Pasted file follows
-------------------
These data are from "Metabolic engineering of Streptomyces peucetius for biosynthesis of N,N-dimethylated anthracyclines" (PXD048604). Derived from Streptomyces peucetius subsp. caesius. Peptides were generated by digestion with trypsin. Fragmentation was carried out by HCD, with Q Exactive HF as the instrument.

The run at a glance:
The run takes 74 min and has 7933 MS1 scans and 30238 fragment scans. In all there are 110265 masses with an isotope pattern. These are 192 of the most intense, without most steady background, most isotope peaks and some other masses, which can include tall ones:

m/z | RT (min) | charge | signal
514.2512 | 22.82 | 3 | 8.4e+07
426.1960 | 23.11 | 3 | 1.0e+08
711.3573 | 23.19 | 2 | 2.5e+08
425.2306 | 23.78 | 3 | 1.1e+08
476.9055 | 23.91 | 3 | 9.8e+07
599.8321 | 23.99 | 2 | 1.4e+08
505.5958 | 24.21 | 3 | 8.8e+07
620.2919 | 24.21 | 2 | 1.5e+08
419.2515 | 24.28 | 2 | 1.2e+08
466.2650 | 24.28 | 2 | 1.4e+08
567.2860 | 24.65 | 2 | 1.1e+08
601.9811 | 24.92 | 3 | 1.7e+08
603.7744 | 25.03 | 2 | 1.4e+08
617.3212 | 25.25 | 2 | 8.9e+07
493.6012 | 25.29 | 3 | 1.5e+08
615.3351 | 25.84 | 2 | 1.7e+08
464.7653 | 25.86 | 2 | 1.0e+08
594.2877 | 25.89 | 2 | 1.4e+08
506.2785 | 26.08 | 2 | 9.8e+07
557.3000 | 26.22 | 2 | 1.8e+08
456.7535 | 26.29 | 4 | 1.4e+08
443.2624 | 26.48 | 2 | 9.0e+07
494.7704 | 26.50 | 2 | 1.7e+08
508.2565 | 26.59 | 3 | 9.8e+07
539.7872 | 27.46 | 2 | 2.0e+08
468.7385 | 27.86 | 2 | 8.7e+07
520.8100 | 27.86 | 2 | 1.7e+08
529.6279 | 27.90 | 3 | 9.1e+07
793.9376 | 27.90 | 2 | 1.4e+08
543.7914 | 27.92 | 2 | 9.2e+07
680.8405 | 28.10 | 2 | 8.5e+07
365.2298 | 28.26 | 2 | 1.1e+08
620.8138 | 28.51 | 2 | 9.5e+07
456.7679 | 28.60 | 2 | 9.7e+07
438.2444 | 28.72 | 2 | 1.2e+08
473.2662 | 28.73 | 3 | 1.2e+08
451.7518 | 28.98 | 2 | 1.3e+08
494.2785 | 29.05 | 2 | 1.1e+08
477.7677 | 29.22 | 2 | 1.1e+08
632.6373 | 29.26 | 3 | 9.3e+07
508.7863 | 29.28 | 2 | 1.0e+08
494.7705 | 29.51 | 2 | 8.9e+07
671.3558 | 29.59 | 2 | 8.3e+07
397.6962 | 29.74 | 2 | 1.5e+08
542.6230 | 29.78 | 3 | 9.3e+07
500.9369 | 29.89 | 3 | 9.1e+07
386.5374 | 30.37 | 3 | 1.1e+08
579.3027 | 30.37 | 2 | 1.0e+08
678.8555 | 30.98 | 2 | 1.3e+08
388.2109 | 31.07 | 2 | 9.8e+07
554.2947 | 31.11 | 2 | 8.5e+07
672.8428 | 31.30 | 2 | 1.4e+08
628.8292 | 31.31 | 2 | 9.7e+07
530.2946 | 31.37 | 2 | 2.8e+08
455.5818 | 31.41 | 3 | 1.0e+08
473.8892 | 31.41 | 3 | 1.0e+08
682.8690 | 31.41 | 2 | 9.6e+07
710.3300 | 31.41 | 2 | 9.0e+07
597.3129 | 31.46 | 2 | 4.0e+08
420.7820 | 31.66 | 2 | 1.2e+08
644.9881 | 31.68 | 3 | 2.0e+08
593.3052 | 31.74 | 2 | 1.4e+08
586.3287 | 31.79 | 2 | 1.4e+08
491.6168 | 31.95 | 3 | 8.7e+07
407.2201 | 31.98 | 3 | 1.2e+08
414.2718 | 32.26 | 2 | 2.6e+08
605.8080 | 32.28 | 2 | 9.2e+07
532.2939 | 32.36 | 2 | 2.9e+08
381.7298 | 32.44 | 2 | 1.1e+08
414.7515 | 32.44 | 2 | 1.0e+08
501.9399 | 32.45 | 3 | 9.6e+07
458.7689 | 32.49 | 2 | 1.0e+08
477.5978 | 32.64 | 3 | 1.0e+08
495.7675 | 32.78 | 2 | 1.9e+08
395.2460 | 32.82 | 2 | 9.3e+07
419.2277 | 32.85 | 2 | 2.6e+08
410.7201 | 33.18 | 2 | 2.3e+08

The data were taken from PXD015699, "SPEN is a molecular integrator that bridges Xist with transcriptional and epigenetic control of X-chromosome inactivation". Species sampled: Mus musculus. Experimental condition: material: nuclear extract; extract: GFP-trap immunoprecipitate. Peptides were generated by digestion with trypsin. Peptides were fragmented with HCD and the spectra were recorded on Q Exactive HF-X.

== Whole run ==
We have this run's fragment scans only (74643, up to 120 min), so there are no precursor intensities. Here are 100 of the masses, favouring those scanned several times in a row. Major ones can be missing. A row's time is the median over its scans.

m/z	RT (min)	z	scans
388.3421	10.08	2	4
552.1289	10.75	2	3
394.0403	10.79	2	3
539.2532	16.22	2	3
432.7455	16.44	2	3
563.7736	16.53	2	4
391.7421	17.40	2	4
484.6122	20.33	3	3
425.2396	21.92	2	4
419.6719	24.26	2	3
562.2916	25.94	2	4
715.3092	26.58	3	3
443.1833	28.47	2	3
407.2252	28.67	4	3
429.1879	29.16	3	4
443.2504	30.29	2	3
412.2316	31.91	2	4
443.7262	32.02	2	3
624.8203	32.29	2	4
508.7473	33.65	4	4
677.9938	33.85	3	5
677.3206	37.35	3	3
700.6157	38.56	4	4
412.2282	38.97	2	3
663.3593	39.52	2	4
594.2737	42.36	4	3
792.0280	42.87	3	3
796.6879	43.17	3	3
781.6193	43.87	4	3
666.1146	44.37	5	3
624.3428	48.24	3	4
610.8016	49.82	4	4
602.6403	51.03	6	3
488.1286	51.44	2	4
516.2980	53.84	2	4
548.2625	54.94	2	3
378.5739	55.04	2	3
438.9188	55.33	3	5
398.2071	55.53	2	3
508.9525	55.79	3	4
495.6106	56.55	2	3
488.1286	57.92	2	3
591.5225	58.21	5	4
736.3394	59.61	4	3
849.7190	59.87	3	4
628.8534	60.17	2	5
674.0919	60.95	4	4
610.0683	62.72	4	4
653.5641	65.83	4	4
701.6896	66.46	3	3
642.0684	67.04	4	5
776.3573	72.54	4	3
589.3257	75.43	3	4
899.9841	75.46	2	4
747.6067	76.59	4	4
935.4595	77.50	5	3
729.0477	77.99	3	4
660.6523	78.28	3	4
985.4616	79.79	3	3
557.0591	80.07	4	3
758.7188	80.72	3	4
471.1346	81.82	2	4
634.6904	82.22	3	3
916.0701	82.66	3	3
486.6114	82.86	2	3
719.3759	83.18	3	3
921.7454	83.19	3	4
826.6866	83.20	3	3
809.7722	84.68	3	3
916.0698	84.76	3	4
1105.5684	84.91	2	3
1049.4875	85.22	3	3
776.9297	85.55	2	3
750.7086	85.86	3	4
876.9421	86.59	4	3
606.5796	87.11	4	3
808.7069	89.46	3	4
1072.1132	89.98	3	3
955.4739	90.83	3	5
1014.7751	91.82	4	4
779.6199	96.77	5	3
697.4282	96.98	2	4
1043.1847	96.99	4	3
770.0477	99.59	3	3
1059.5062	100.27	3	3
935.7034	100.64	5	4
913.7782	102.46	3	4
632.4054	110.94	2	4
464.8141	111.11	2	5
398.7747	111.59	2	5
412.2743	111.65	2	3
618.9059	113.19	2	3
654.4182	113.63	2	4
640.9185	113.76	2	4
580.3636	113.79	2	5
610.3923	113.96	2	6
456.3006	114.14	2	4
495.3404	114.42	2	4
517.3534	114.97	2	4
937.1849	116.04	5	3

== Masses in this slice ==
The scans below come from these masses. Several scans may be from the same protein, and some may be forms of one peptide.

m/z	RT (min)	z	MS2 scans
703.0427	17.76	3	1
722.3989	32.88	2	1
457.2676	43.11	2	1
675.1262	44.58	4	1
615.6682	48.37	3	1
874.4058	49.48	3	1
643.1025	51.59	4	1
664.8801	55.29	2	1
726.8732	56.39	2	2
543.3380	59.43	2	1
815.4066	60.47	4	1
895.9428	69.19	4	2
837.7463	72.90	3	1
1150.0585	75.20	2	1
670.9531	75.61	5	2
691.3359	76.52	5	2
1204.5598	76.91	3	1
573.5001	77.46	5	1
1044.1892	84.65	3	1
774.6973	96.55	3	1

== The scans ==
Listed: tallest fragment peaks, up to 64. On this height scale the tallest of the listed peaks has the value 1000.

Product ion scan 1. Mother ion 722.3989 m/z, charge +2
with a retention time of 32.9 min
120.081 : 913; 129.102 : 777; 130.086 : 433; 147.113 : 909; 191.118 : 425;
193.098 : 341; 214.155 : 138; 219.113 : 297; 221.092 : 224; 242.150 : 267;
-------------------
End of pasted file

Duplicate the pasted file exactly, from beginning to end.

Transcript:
These data are from "Metabolic engineering of Streptomyces peucetius for biosynthesis of N,N-dimethylated anthracyclines" (PXD048604). Derived from Streptomyces peucetius subsp. caesius. Peptides were generated by digestion with trypsin. Fragmentation was carried out by HCD, with Q Exactive HF as the instrument.

The run at a glance:
The run takes 74 min and has 7933 MS1 scans and 30238 fragment scans. In all there are 110265 masses with an isotope pattern. These are 192 of the most intense, without most steady background, most isotope peaks and some other masses, which can include tall ones:

m/z | RT (min) | charge | signal
514.2512 | 22.82 | 3 | 8.4e+07
426.1960 | 23.11 | 3 | 1.0e+08
711.3573 | 23.19 | 2 | 2.5e+08
425.2306 | 23.78 | 3 | 1.1e+08
476.9055 | 23.91 | 3 | 9.8e+07
599.8321 | 23.99 | 2 | 1.4e+08
505.5958 | 24.21 | 3 | 8.8e+07
620.2919 | 24.21 | 2 | 1.5e+08
419.2515 | 24.28 | 2 | 1.2e+08
466.2650 | 24.28 | 2 | 1.4e+08
567.2860 | 24.65 | 2 | 1.1e+08
601.9811 | 24.92 | 3 | 1.7e+08
603.7744 | 25.03 | 2 | 1.4e+08
617.3212 | 25.25 | 2 | 8.9e+07
493.6012 | 25.29 | 3 | 1.5e+08
615.3351 | 25.84 | 2 | 1.7e+08
464.7653 | 25.86 | 2 | 1.0e+08
594.2877 | 25.89 | 2 | 1.4e+08
506.2785 | 26.08 | 2 | 9.8e+07
557.3000 | 26.22 | 2 | 1.8e+08
456.7535 | 26.29 | 4 | 1.4e+08
443.2624 | 26.48 | 2 | 9.0e+07
494.7704 | 26.50 | 2 | 1.7e+08
508.2565 | 26.59 | 3 | 9.8e+07
539.7872 | 27.46 | 2 | 2.0e+08
468.7385 | 27.86 | 2 | 8.7e+07
520.8100 | 27.86 | 2 | 1.7e+08
529.6279 | 27.90 | 3 | 9.1e+07
793.9376 | 27.90 | 2 | 1.4e+08
543.7914 | 27.92 | 2 | 9.2e+07
680.8405 | 28.10 | 2 | 8.5e+07
365.2298 | 28.26 | 2 | 1.1e+08
620.8138 | 28.51 | 2 | 9.5e+07
456.7679 | 28.60 | 2 | 9.7e+07
438.2444 | 28.72 | 2 | 1.2e+08
473.2662 | 28.73 | 3 | 1.2e+08
451.7518 | 28.98 | 2 | 1.3e+08
494.2785 | 29.05 | 2 | 1.1e+08
477.7677 | 29.22 | 2 | 1.1e+08
632.6373 | 29.26 | 3 | 9.3e+07
508.7863 | 29.28 | 2 | 1.0e+08
494.7705 | 29.51 | 2 | 8.9e+07
671.3558 | 29.59 | 2 | 8.3e+07
397.6962 | 29.74 | 2 | 1.5e+08
542.6230 | 29.78 | 3 | 9.3e+07
500.9369 | 29.89 | 3 | 9.1e+07
386.5374 | 30.37 | 3 | 1.1e+08
579.3027 | 30.37 | 2 | 1.0e+08
678.8555 | 30.98 | 2 | 1.3e+08
388.2109 | 31.07 | 2 | 9.8e+07
554.2947 | 31.11 | 2 | 8.5e+07
672.8428 | 31.30 | 2 | 1.4e+08
628.8292 | 31.31 | 2 | 9.7e+07
530.2946 | 31.37 | 2 | 2.8e+08
455.5818 | 31.41 | 3 | 1.0e+08
473.8892 | 31.41 | 3 | 1.0e+08
682.8690 | 31.41 | 2 | 9.6e+07
710.3300 | 31.41 | 2 | 9.0e+07
597.3129 | 31.46 | 2 | 4.0e+08
420.7820 | 31.66 | 2 | 1.2e+08
644.9881 | 31.68 | 3 | 2.0e+08
593.3052 | 31.74 | 2 | 1.4e+08
586.3287 | 31.79 | 2 | 1.4e+08
491.6168 | 31.95 | 3 | 8.7e+07
407.2201 | 31.98 | 3 | 1.2e+08
414.2718 | 32.26 | 2 | 2.6e+08
605.8080 | 32.28 | 2 | 9.2e+07
532.2939 | 32.36 | 2 | 2.9e+08
381.7298 | 32.44 | 2 | 1.1e+08
414.7515 | 32.44 | 2 | 1.0e+08
501.9399 | 32.45 | 3 | 9.6e+07
458.7689 | 32.49 | 2 | 1.0e+08
477.5978 | 32.64 | 3 | 1.0e+08
495.7675 | 32.78 | 2 | 1.9e+08
395.2460 | 32.82 | 2 | 9.3e+07
419.2277 | 32.85 | 2 | 2.6e+08
410.7201 | 33.18 | 2 | 2.3e+08

The data were taken from PXD015699, "SPEN is a molecular integrator that bridges Xist with transcriptional and epigenetic control of X-chromosome inactivation". Species sampled: Mus musculus. Experimental condition: material: nuclear extract; extract: GFP-trap immunoprecipitate. Peptides were generated by digestion with trypsin. Peptides were fragmented with HCD and the spectra were recorded on Q Exactive HF-X.

== Whole run ==
We have this run's fragment scans only (74643, up to 120 min), so there are no precursor intensities. Here are 100 of the masses, favouring those scanned several times in a row. Major ones can be missing. A row's time is the median over its scans.

m/z	RT (min)	z	scans
388.3421	10.08	2	4
552.1289	10.75	2	3
394.0403	10.79	2	3
539.2532	16.22	2	3
432.7455	16.44	2	3
563.7736	16.53	2	4
391.7421	17.40	2	4
484.6122	20.33	3	3
425.2396	21.92	2	4
419.6719	24.26	2	3
562.2916	25.94	2	4
715.3092	26.58	3	3
443.1833	28.47	2	3
407.2252	28.67	4	3
429.1879	29.16	3	4
443.2504	30.29	2	3
412.2316	31.91	2	4
443.7262	32.02	2	3
624.8203	32.29	2	4
508.7473	33.65	4	4
677.9938	33.85	3	5
677.3206	37.35	3	3
700.6157	38.56	4	4
412.2282	38.97	2	3
663.3593	39.52	2	4
594.2737	42.36	4	3
792.0280	42.87	3	3
796.6879	43.17	3	3
781.6193	43.87	4	3
666.1146	44.37	5	3
624.3428	48.24	3	4
610.8016	49.82	4	4
602.6403	51.03	6	3
488.1286	51.44	2	4
516.2980	53.84	2	4
548.2625	54.94	2	3
378.5739	55.04	2	3
438.9188	55.33	3	5
398.2071	55.53	2	3
508.9525	55.79	3	4
495.6106	56.55	2	3
488.1286	57.92	2	3
591.5225	58.21	5	4
736.3394	59.61	4	3
849.7190	59.87	3	4
628.8534	60.17	2	5
674.0919	60.95	4	4
610.0683	62.72	4	4
653.5641	65.83	4	4
701.6896	66.46	3	3
642.0684	67.04	4	5
776.3573	72.54	4	3
589.3257	75.43	3	4
899.9841	75.46	2	4
747.6067	76.59	4	4
935.4595	77.50	5	3
729.0477	77.99	3	4
660.6523	78.28	3	4
985.4616	79.79	3	3
557.0591	80.07	4	3
758.7188	80.72	3	4
471.1346	81.82	2	4
634.6904	82.22	3	3
916.0701	82.66	3	3
486.6114	82.86	2	3
719.3759	83.18	3	3
921.7454	83.19	3	4
826.6866	83.20	3	3
809.7722	84.68	3	3
916.0698	84.76	3	4
1105.5684	84.91	2	3
1049.4875	85.22	3	3
776.9297	85.55	2	3
750.7086	85.86	3	4
876.9421	86.59	4	3
606.5796	87.11	4	3
808.7069	89.46	3	4
1072.1132	89.98	3	3
955.4739	90.83	3	5
1014.7751	91.82	4	4
779.6199	96.77	5	3
697.4282	96.98	2	4
1043.1847	96.99	4	3
770.0477	99.59	3	3
1059.5062	100.27	3	3
935.7034	100.64	5	4
913.7782	102.46	3	4
632.4054	110.94	2	4
464.8141	111.11	2	5
398.7747	111.59	2	5
412.2743	111.65	2	3
618.9059	113.19	2	3
654.4182	113.63	2	4
640.9185	113.76	2	4
580.3636	113.79	2	5
610.3923	113.96	2	6
456.3006	114.14	2	4
495.3404	114.42	2	4
517.3534	114.97	2	4
937.1849	116.04	5	3

== Masses in this slice ==
The scans below come from these masses. Several scans may be from the same protein, and some may be forms of one peptide.

m/z	RT (min)	z	MS2 scans
703.0427	17.76	3	1
722.3989	32.88	2	1
457.2676	43.11	2	1
675.1262	44.58	4	1
615.6682	48.37	3	1
874.4058	49.48	3	1
643.1025	51.59	4	1
664.8801	55.29	2	1
726.8732	56.39	2	2
543.3380	59.43	2	1
815.4066	60.47	4	1
895.9428	69.19	4	2
837.7463	72.90	3	1
1150.0585	75.20	2	1
670.9531	75.61	5	2
691.3359	76.52	5	2
1204.5598	76.91	3	1
573.5001	77.46	5	1
1044.1892	84.65	3	1
774.6973	96.55	3	1

== The scans ==
Listed: tallest fragment peaks, up to 64. On this height scale the tallest of the listed peaks has the value 1000.

Product ion scan 1. Mother ion 722.3989 m/z, charge +2
with a retention time of 32.9 min
120.081 : 913; 129.102 : 777; 130.086 : 433; 147.113 : 909; 191.118 : 425;
193.098 : 341; 214.155 : 138; 219.113 : 297; 221.092 : 224; 242.150 : 267;